MassDevice Q&A: Grant McGimpsey

The late Sen. Edward Kennedy’s impact on both the Commonwealth of Massachusetts and the country will live on in the policies he helped shape and push through Congress.

But another, lesser-known contribution from the youngest Kennedy brother to the field of prosthetics research will be on full display at Worcester Polytechnic Institute Sept. 16, when WPI hosts Neuroprosthetics 2009, its first symposium, at the Center for Neuroprosthetics.

Grant McGimpsey, director of the Bioengineering Institute, told MassDevice he first met with the late senator to discuss starting a neuroprosthetics research institute at WPI more than four years ago. Out of that meeting, and a trip to Walter Reed Medical Center’s amputation ward, began a mission to help build a better arm.

McGimpsey told us about the genesis of the symposium, Kennedy’s impact and the challenges facing the advancement of upper extremity prosthetics.

For more information about the event, which is free and open to all, visit the symposium website.

MassDevice: Can you tell us the genesis for this symposium? What’s the goal?

Grant McGimpsey: About four years ago, we had a conversation with Sen. Kennedy. We knew about his interest in prosthetics and we were able to obtain some funding from congressional sources to start a multi-pronged project on implantable prosthetics. At that time I took a trip to Walter Reed Army Medical Center’s amputation ward. I saw folks there that had come back from Iraq and I just knew I had to do something about it personally. It became a bit of a crusade for me.

We spent some time here thinking about how we might build a center for neuroprosthetics research. We approached the John Adams Innovation Institute in Westborough (Mass.) and asked them how we might get some support to build a center that would become self-sustaining as a research organization, with a focus on implantable prosthetics and neuroprosthetics. We submitted a proposal and got that funded last year. As part of the proposal there was a section on holding a national conference on prosthetics and that’s what this symposium is.

The idea is not to just have a few people in to talk about their research. It’s very much about finding out what the prosthetics research landscape looks like across the country, finding out who potential collaborators might be, in order to solve the major challenges that still exist for implantable prosthetics and try to identify sources of support — government, private, or corporate support that would allow us to push those opportunities ahead.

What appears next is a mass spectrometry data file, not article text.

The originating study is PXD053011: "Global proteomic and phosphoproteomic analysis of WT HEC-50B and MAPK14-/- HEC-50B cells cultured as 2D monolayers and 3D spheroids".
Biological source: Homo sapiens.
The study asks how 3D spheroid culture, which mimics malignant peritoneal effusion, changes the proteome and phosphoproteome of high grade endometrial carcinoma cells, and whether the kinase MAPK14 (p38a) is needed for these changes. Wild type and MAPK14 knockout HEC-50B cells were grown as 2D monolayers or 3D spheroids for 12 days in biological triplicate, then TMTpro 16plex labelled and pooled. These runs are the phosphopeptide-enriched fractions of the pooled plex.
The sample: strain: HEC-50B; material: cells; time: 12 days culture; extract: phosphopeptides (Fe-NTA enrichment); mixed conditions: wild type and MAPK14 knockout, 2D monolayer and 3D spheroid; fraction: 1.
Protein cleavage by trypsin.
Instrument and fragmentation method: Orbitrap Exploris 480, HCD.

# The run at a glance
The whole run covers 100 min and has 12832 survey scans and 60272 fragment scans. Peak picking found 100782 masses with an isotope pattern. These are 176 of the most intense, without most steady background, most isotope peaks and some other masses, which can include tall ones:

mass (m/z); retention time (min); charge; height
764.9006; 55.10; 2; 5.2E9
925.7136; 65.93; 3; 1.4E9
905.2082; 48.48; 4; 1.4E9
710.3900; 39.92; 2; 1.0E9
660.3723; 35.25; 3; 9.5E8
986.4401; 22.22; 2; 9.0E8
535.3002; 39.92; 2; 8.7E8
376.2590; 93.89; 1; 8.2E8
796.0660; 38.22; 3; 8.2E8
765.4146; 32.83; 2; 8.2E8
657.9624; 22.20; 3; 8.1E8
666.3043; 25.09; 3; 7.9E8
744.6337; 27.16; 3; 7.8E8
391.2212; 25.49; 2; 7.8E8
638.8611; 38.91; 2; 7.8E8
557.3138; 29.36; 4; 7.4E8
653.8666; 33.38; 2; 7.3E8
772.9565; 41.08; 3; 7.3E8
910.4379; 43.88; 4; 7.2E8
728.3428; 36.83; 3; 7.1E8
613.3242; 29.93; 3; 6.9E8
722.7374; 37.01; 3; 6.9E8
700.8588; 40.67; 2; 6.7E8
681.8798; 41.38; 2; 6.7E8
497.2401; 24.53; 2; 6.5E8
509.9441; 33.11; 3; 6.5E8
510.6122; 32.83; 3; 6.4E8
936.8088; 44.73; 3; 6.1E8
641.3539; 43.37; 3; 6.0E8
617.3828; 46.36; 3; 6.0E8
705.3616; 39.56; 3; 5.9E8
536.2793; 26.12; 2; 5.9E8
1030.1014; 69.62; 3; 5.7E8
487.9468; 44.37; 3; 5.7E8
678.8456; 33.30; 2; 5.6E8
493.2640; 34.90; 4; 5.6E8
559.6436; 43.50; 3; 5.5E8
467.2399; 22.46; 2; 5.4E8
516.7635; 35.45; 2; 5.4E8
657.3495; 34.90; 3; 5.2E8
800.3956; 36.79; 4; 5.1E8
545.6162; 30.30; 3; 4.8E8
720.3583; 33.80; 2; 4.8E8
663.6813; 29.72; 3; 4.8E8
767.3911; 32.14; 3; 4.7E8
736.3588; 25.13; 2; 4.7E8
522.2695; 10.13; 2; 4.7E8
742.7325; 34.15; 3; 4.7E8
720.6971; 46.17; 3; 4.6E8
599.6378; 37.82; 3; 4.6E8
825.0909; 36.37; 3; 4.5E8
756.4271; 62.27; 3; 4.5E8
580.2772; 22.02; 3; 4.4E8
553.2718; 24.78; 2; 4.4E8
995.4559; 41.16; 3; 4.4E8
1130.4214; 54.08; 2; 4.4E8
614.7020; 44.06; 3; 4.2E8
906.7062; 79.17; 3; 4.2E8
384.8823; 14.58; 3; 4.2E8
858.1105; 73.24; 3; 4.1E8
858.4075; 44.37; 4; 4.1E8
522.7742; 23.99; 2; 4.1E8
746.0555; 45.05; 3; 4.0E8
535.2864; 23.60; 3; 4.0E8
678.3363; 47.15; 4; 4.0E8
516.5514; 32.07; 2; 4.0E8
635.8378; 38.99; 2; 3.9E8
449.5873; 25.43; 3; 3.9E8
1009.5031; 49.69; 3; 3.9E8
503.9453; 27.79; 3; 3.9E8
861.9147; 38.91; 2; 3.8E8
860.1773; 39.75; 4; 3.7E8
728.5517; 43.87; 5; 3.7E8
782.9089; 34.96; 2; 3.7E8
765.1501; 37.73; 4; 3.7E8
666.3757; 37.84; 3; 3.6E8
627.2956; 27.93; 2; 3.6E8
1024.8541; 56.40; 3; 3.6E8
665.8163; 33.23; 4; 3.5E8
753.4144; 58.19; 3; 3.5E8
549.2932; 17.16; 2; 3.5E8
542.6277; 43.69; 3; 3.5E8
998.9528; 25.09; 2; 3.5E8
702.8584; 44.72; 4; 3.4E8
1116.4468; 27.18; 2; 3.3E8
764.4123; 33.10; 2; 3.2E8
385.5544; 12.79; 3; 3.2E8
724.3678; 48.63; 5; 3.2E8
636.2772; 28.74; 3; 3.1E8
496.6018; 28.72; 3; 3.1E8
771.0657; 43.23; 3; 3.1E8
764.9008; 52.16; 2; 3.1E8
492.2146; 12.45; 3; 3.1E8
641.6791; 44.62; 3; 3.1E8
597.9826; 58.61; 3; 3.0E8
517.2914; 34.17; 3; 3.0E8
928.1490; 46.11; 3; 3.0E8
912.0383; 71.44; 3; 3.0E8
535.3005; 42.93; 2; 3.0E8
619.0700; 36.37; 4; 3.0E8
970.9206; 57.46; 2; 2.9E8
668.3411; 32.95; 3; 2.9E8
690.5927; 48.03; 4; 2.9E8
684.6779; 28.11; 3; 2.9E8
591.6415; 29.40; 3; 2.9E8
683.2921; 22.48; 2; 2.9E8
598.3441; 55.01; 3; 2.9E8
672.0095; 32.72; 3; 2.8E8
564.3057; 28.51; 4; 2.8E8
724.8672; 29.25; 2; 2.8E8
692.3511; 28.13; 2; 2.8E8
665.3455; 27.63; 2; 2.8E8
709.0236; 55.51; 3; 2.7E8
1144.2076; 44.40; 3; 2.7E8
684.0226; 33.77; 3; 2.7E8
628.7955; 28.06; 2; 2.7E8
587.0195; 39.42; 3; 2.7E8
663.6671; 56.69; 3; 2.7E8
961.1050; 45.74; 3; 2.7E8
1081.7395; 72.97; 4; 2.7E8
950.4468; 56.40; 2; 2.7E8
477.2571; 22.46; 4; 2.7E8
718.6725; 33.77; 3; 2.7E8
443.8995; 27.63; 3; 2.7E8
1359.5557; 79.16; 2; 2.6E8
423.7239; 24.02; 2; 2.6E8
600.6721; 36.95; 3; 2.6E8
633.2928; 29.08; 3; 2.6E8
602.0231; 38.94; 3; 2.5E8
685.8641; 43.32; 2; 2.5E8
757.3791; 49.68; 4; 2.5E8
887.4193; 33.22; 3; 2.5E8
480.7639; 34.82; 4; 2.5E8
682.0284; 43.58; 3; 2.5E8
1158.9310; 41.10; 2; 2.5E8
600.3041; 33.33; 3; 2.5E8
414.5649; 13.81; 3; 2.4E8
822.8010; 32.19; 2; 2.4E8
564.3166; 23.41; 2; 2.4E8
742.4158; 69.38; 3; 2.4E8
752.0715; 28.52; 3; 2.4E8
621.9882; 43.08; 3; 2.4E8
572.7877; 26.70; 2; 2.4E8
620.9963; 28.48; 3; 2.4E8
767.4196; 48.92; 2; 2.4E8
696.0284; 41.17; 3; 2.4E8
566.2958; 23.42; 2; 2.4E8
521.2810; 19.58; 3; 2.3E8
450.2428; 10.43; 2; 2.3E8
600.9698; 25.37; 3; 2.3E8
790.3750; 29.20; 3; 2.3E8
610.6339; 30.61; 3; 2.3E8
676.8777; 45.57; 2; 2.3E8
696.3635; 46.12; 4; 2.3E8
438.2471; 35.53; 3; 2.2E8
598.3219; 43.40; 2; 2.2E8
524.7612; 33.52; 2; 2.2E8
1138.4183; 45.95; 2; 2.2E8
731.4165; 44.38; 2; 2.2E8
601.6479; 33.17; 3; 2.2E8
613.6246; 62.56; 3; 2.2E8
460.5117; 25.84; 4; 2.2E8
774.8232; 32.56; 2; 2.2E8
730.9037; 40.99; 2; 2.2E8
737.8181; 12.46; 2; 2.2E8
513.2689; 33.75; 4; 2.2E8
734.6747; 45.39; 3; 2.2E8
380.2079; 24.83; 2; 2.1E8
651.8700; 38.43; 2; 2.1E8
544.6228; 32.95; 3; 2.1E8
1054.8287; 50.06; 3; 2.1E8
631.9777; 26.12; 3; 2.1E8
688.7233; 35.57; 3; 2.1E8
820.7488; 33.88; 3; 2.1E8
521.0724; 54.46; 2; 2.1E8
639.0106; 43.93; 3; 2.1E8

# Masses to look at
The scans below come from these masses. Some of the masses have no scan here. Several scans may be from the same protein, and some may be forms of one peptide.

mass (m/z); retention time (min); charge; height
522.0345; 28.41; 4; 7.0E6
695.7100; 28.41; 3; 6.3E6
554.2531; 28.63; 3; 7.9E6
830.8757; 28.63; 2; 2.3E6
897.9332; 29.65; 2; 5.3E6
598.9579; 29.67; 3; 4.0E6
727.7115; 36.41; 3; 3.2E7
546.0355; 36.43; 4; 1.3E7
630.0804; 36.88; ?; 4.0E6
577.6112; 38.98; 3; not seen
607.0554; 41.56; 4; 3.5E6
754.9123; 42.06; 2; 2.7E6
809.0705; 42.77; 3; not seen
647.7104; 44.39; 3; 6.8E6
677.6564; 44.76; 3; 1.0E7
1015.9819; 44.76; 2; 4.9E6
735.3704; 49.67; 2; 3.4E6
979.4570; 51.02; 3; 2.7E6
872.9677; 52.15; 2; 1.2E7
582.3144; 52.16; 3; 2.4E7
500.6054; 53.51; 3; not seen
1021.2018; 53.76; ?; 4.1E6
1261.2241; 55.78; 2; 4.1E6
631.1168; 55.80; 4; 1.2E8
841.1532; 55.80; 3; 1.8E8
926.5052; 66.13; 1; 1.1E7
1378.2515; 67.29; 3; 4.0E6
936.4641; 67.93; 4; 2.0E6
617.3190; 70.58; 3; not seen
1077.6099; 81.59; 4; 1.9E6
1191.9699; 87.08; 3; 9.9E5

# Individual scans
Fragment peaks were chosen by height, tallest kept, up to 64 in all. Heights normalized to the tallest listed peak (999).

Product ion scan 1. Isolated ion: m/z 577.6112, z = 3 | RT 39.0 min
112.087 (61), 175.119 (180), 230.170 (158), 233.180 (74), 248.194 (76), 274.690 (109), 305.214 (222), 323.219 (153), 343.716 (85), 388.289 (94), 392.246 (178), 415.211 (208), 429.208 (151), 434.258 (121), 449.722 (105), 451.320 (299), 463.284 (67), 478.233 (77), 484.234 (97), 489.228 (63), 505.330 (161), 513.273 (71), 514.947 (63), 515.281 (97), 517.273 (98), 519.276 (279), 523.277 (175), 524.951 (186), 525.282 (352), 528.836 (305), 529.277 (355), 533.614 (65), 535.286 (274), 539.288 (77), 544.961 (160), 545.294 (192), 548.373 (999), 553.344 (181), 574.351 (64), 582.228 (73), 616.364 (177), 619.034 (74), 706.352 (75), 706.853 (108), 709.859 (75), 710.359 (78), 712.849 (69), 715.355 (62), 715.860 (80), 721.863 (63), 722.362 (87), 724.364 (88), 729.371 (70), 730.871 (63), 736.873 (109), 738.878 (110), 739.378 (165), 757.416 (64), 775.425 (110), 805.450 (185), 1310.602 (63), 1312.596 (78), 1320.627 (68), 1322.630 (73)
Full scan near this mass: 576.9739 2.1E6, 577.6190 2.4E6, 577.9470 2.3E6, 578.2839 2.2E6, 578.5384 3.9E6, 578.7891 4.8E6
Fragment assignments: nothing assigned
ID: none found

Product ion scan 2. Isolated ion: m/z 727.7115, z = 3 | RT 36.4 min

MD: When you talk about natural limbs, I assume you’re speaking of prosthetics that function naturally, not the ability to regenerate limbs?

{IMAGELEFT:}GM: We’re actually talking about both. The “blue sky scenario” is there would be some series of processes that would allow regeneration of limbs. Certainly research is being done on that now and here at WPI in particular. What we’re aiming for is, on an upper limb amputation, the ability to implant a synthetic titanium post and to regenerate the tissue around that post. Regenerate the skin, regenerate the musculature, regenerate the neural tissue, fatty tissue, the vascular tissue, so that the post has all the physical support that a normal limb would have, and then to be able attach to that anything from a relatively primitive prosthetic to a more sophisticated prosthetic, which would perhaps be controlled externally, but eventually controlled by nervous impulses.

There’s quite a bit of research going on with that right now. There are externally warm prosthetics that are controlled by amplified nervous signals that come through voluntary muscle contraction, but we’re actually thinking of growing that beyond the neural tissue, so that it has a much more intimate link with the artificial part of that limb.

This is a long process and there a lot of challenges. We’re biting off a piece of that. This is very much in keeping with WPI’s history in engineering research and solving real-world problems, and that’s why it seemed natural for the senator to throw his support this way and for John Adams to support us.

MD: You don’t see a lot of advances being made commercially with prosthetics. Can you talk about the push-and-pull between academic research and government-funded research? Can the government pull the private sector along?

GM: The market is small, particularly for upper-limb prosthetics. What we’re trying to do is solve problems associated with amputations that are either the result of injury, rather than the result of diabetes.

The lower-level amputations are usually due to complications from diabetes or heart disease. Those are a little bit more tricky, because the amputation is because of poor circulation, and there’s the extra problem of stabilizing the vascular structure in the limb. But I think because it’s a relatively small market, people who have had amputation due to an accident, it does fall to government to help push the research along to the point where it can be commercialized.

There are some companies like iWalk, which just got $20 million, but those are relatively few and far between. So I think it really does fall to government to fund these kinds of programs. Unfortunately, we’re seeing more and more amputations from injury due to the wars in Iraq and Afghanistan, and I really feel personally that it’s our responsibility as citizens and as supporters of our government to try and make those people whole again.

But there’s a lot of very complicated scientific issues here and there’s a lot of work to be done. The people with the deeper pockets are the federal government. So I’m not expecting any corporate sponsorship of the basic research.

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